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Festival of Lights remains dim for some

Shamini Darshni Kaliemuthu

Published
Modified 26 Oct 2019, 11:12 pm

COMMENT | This will be the 15th Deepavali that the family of Mainthan Arumugam is celebrating without him.

Once again, the 49-year-old will not be there to wake his children in the morning, give them the traditional oil bath, join them for prayer and share happiness and love at a time meant to be spent with family and friends.

Instead, Mainthan now sits in solitary confinement, where he is allowed out for an hour a day. 

His wife, Gunalakshmi Karupaya, is a single mother struggling to raise four teenagers with an income of just RM1,000 – with all of them living in cramped dilapidated house in Kuala Lumpur. Fifteen years raising a family without a husband who may well be a victim of flawed justice.

Mainthan might face each day alone, but he is not the only one. He is among 1,294 death row prisoners in Malaysia, a case highlighted in our recently published report, “Fatally Flawed: Why Malaysia Must Abolish the Death Penalty”.

The house that Mainthan Arumugam's family lives in

Among the various issues underscored in the report, a key concern is access to fair trials, including restrictions on access to competent and effective legal counsel, delays in notification of arrest, the lack of legal representation, ill-treatment, torture and abuse in detention, and forced confessions.

There is also an unreasonably high threshold before a concluded case can be reviewed, despite the fact that new evidence has come to light, as it did in Mainthan’s case. “Fatally Flawed” also looks at the people who are on death row and finds that most come from disadvantaged socio-economic backgrounds. Certain ethnic minorities are also overrepresented on death row.

Murder victim resurfaces

Mainthan’s case is such a sad and strange case and raises some serious questions about our criminal justice system.

The High Court of Shah Alam convicted and sentenced him to death for the murder of an Indian national which occurred in August 2004. Three others were initially convicted and sentenced to death with him, but they later had their convictions overturned by the Federal Court in 2014.

They stated at trial and on appeal that they had been beating another man on the night in question, whom they thought had stolen items from the shop owned by Mainthan.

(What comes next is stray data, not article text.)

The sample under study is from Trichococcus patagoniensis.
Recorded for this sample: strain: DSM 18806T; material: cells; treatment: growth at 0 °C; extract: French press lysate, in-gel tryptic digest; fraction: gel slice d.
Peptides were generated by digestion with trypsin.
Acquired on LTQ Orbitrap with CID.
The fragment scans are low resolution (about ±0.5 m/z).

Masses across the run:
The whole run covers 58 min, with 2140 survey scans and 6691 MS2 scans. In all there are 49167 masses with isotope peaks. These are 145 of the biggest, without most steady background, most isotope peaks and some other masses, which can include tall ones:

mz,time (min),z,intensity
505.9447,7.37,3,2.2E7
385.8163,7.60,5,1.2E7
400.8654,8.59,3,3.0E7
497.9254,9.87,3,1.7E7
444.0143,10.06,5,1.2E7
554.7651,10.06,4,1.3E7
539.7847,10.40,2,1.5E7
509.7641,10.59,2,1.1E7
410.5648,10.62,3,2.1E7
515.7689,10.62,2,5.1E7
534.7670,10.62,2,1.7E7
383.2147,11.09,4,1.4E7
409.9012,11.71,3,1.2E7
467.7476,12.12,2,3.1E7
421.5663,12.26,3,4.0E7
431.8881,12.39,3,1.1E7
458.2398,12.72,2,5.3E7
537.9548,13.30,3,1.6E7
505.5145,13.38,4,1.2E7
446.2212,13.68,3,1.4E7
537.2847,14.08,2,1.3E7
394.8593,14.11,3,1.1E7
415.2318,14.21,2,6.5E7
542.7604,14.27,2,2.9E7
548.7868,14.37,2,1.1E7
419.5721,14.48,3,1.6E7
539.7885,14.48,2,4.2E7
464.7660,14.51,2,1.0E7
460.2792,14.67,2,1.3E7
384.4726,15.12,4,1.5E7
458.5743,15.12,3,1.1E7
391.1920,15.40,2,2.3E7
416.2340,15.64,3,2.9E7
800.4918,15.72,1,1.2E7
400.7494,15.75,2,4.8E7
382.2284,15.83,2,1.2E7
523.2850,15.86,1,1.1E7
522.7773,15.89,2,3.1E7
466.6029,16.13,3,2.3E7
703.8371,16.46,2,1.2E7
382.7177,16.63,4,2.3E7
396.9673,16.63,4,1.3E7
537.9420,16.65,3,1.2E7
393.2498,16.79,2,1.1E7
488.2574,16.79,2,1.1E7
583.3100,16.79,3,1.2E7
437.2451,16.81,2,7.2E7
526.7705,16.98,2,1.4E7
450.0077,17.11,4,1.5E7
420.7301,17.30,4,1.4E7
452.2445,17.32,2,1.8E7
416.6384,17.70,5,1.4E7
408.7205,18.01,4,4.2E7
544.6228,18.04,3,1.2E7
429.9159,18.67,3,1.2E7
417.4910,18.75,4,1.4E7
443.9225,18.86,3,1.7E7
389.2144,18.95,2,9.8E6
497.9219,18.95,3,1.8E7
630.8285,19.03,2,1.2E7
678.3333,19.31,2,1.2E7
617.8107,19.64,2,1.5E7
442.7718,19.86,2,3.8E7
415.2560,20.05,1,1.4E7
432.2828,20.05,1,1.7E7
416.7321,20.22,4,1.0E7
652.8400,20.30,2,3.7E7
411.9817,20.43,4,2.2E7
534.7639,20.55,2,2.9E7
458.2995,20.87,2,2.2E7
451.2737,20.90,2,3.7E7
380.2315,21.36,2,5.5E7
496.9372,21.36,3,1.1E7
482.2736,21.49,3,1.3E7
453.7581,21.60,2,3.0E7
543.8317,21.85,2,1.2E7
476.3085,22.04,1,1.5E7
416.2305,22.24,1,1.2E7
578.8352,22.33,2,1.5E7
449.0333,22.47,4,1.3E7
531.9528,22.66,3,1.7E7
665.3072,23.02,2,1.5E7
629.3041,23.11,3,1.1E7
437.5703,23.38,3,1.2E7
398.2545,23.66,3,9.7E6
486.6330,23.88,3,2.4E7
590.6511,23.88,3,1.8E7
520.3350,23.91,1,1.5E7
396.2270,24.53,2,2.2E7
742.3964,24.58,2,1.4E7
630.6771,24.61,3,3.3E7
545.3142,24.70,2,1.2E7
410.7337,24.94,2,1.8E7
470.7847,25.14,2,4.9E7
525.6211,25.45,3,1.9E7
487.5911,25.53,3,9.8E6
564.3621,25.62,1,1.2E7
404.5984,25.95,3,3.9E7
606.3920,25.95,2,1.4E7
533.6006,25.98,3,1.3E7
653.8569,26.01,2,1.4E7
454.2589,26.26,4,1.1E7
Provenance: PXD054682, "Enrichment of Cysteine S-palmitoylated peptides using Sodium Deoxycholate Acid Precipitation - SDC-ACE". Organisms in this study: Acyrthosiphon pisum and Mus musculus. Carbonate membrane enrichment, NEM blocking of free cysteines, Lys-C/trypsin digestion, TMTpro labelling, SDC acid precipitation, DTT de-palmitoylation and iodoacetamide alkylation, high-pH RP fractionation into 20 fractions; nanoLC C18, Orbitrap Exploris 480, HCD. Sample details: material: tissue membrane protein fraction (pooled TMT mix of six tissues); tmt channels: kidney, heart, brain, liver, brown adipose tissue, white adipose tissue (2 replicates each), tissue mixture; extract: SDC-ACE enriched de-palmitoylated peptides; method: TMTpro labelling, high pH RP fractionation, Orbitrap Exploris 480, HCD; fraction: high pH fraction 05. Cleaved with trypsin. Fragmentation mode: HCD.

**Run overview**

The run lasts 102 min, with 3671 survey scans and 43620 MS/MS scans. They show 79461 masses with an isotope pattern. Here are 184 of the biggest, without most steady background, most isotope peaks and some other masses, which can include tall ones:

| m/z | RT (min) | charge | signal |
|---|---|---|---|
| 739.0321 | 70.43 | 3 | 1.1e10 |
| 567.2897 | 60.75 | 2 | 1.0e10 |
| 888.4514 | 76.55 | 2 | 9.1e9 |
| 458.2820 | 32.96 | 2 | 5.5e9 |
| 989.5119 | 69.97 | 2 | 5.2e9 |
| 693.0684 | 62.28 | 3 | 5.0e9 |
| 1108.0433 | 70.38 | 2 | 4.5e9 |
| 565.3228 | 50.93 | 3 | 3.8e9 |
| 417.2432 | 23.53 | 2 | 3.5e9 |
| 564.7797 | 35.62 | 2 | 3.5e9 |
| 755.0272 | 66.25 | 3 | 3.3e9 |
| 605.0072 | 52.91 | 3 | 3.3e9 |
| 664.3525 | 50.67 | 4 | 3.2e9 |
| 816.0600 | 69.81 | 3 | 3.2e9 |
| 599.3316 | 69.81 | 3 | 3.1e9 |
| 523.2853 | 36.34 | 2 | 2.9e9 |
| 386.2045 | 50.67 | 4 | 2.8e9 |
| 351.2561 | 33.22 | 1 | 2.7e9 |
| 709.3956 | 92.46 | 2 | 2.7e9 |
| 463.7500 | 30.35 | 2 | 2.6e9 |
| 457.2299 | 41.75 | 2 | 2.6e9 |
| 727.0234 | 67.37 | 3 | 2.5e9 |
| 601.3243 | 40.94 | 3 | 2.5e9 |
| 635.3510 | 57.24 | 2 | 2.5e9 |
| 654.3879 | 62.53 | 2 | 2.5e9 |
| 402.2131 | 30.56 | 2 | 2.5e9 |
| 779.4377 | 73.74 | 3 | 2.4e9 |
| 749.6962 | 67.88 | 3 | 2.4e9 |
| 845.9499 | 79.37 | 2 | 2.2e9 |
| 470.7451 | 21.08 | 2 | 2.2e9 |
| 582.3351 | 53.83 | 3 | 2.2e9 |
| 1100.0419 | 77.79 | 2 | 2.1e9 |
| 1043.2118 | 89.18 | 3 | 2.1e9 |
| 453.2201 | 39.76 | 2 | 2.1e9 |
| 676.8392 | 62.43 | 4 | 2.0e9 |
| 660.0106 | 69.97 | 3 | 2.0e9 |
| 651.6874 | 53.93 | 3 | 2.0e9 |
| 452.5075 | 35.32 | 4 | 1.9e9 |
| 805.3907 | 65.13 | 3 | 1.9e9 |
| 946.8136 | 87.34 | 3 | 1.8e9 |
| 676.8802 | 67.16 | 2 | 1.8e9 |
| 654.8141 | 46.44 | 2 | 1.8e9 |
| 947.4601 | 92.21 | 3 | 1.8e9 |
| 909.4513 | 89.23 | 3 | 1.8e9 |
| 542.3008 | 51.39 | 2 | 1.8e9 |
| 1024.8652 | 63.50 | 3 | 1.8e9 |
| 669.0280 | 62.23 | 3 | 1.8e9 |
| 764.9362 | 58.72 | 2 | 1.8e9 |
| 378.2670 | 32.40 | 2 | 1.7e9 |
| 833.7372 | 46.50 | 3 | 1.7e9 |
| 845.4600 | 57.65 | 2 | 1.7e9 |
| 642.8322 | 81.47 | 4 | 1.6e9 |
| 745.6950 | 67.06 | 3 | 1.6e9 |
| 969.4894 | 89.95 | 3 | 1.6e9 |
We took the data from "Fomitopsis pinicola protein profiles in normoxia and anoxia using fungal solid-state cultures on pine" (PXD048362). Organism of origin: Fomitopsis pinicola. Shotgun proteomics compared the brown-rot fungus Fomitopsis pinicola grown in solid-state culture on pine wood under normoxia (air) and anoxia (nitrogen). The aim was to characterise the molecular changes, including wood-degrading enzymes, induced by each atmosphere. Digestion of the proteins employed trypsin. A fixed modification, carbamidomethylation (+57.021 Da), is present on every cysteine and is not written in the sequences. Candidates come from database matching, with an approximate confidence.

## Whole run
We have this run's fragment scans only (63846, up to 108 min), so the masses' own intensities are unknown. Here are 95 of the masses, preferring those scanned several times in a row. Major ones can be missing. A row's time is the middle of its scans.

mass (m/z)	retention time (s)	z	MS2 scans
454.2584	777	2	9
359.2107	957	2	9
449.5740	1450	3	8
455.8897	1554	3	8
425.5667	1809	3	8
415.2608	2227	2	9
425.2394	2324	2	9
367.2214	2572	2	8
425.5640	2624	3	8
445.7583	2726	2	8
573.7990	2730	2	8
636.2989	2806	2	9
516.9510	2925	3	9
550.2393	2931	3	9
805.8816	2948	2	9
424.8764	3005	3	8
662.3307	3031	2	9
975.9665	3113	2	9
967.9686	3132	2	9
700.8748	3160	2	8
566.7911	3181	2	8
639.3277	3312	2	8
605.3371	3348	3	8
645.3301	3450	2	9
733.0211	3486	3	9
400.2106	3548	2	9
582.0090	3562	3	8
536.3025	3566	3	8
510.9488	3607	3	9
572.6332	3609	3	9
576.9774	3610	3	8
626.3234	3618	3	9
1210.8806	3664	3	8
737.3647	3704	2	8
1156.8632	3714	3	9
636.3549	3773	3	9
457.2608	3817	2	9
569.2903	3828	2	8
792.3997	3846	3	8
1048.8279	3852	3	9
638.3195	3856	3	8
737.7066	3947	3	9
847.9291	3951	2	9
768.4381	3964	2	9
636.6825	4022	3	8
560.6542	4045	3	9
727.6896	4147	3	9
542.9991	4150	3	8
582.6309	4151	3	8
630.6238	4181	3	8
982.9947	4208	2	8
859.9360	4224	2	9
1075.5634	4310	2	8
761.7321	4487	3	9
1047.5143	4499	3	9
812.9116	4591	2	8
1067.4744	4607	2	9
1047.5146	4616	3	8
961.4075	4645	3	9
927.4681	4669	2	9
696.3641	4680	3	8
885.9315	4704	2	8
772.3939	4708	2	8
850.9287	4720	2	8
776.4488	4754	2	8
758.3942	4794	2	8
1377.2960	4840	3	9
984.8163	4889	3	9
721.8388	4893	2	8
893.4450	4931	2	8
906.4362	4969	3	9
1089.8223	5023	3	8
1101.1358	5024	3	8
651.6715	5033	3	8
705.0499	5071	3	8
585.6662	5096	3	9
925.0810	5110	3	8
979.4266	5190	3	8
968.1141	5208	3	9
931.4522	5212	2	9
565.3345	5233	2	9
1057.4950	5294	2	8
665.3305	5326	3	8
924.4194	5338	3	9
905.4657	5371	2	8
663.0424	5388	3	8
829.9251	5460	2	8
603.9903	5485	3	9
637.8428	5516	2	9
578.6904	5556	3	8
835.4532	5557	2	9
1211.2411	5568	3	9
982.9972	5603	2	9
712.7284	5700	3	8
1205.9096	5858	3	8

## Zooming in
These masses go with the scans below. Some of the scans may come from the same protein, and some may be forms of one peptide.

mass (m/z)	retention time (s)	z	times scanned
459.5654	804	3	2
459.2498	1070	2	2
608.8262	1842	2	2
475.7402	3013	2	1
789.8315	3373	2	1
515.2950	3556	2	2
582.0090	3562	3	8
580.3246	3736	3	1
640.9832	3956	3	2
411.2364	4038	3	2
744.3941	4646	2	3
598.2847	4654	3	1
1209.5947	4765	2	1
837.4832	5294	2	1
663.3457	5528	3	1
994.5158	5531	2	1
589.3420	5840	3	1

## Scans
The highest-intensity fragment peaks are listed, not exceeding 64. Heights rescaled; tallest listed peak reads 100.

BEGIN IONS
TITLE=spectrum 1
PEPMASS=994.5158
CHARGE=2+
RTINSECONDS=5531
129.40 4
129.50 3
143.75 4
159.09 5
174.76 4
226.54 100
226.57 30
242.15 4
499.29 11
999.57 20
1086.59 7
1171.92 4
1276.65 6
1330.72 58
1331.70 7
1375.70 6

This man was subsequently taken to hospital and treated, but later could not be traced to come forward as a witness for the defence.

The trial judge doubted the existence of this man and dismissed this defence as an “afterthought”, since it was not raised when the prosecution produced its evidence in the first part of the trial. The appeal courts concurred.

On 26 March 2017, three years after the Federal Court upheld Mainthan’s conviction and sentence, the same man whom he supposedly killed attended Mainthan’s mother’s funeral, then learned about Mainthan’s conviction and death sentence.

He signed a statutory declaration to support the reopening of the case, detailed how he had moved to another state and he feared for his safety when he was asked to appear in court, since he did not understand the nature of the judicial proceedings. However, the Federal Court has rejected application for the review of the case.

This case reeks of multiple inconsistences. An innocent man could very well be living in a cell for 15 years through no fault of his own. A terrifying thought, quickly followed by another: Is he the only one?

Government must act

“Fatally Flawed” finds various issues with death penalty trials, chiefly, whether processes have been fair and competent.

Too many incidents reveal that there are some serious concerns with the justice system: restrictions on access to competent and effective legal counsel, delays in notification of arrest, the lack of legal representation, ill-treatment, torture and abuse in detention, forced confessions, and a lack of procedure to reopen concluded cases although new evidence has come to light.

I often wonder, of the 469 people that Malaysia has hanged in the name of justice since 1957, how many were innocent?

Luckily, the Malaysian government is observing a moratorium on executions, and Mainthan, along with other death row inmates, will not hang.

Still, there are some serious, pressing issues with the criminal justice system that the Malaysian government must answer for. Flaws must be tackled.

Amnesty International has made a total of 27 recommendations in “Fatally Flawed” to the Malaysian government, the inspector-general of police, the judiciary, the state Pardons Boards, the Parliament and to the international community. 

We urge that these recommendations be considered and addressed. Almost every week, someone is being sentenced to death. There are lives at stake.

As kuttuvilukku are lit in the homes of Hindus, as Malaysians celebrate the Festival of Lights and as we enjoy a public holiday on Monday, do let us remember the ones often forgotten.


SHAMINI DARSHNI KALIEMUTHU is the executive director of Amnesty International Malaysia.

The views expressed here are those of the author/contributor and do not necessarily represent the views of Malaysiakini.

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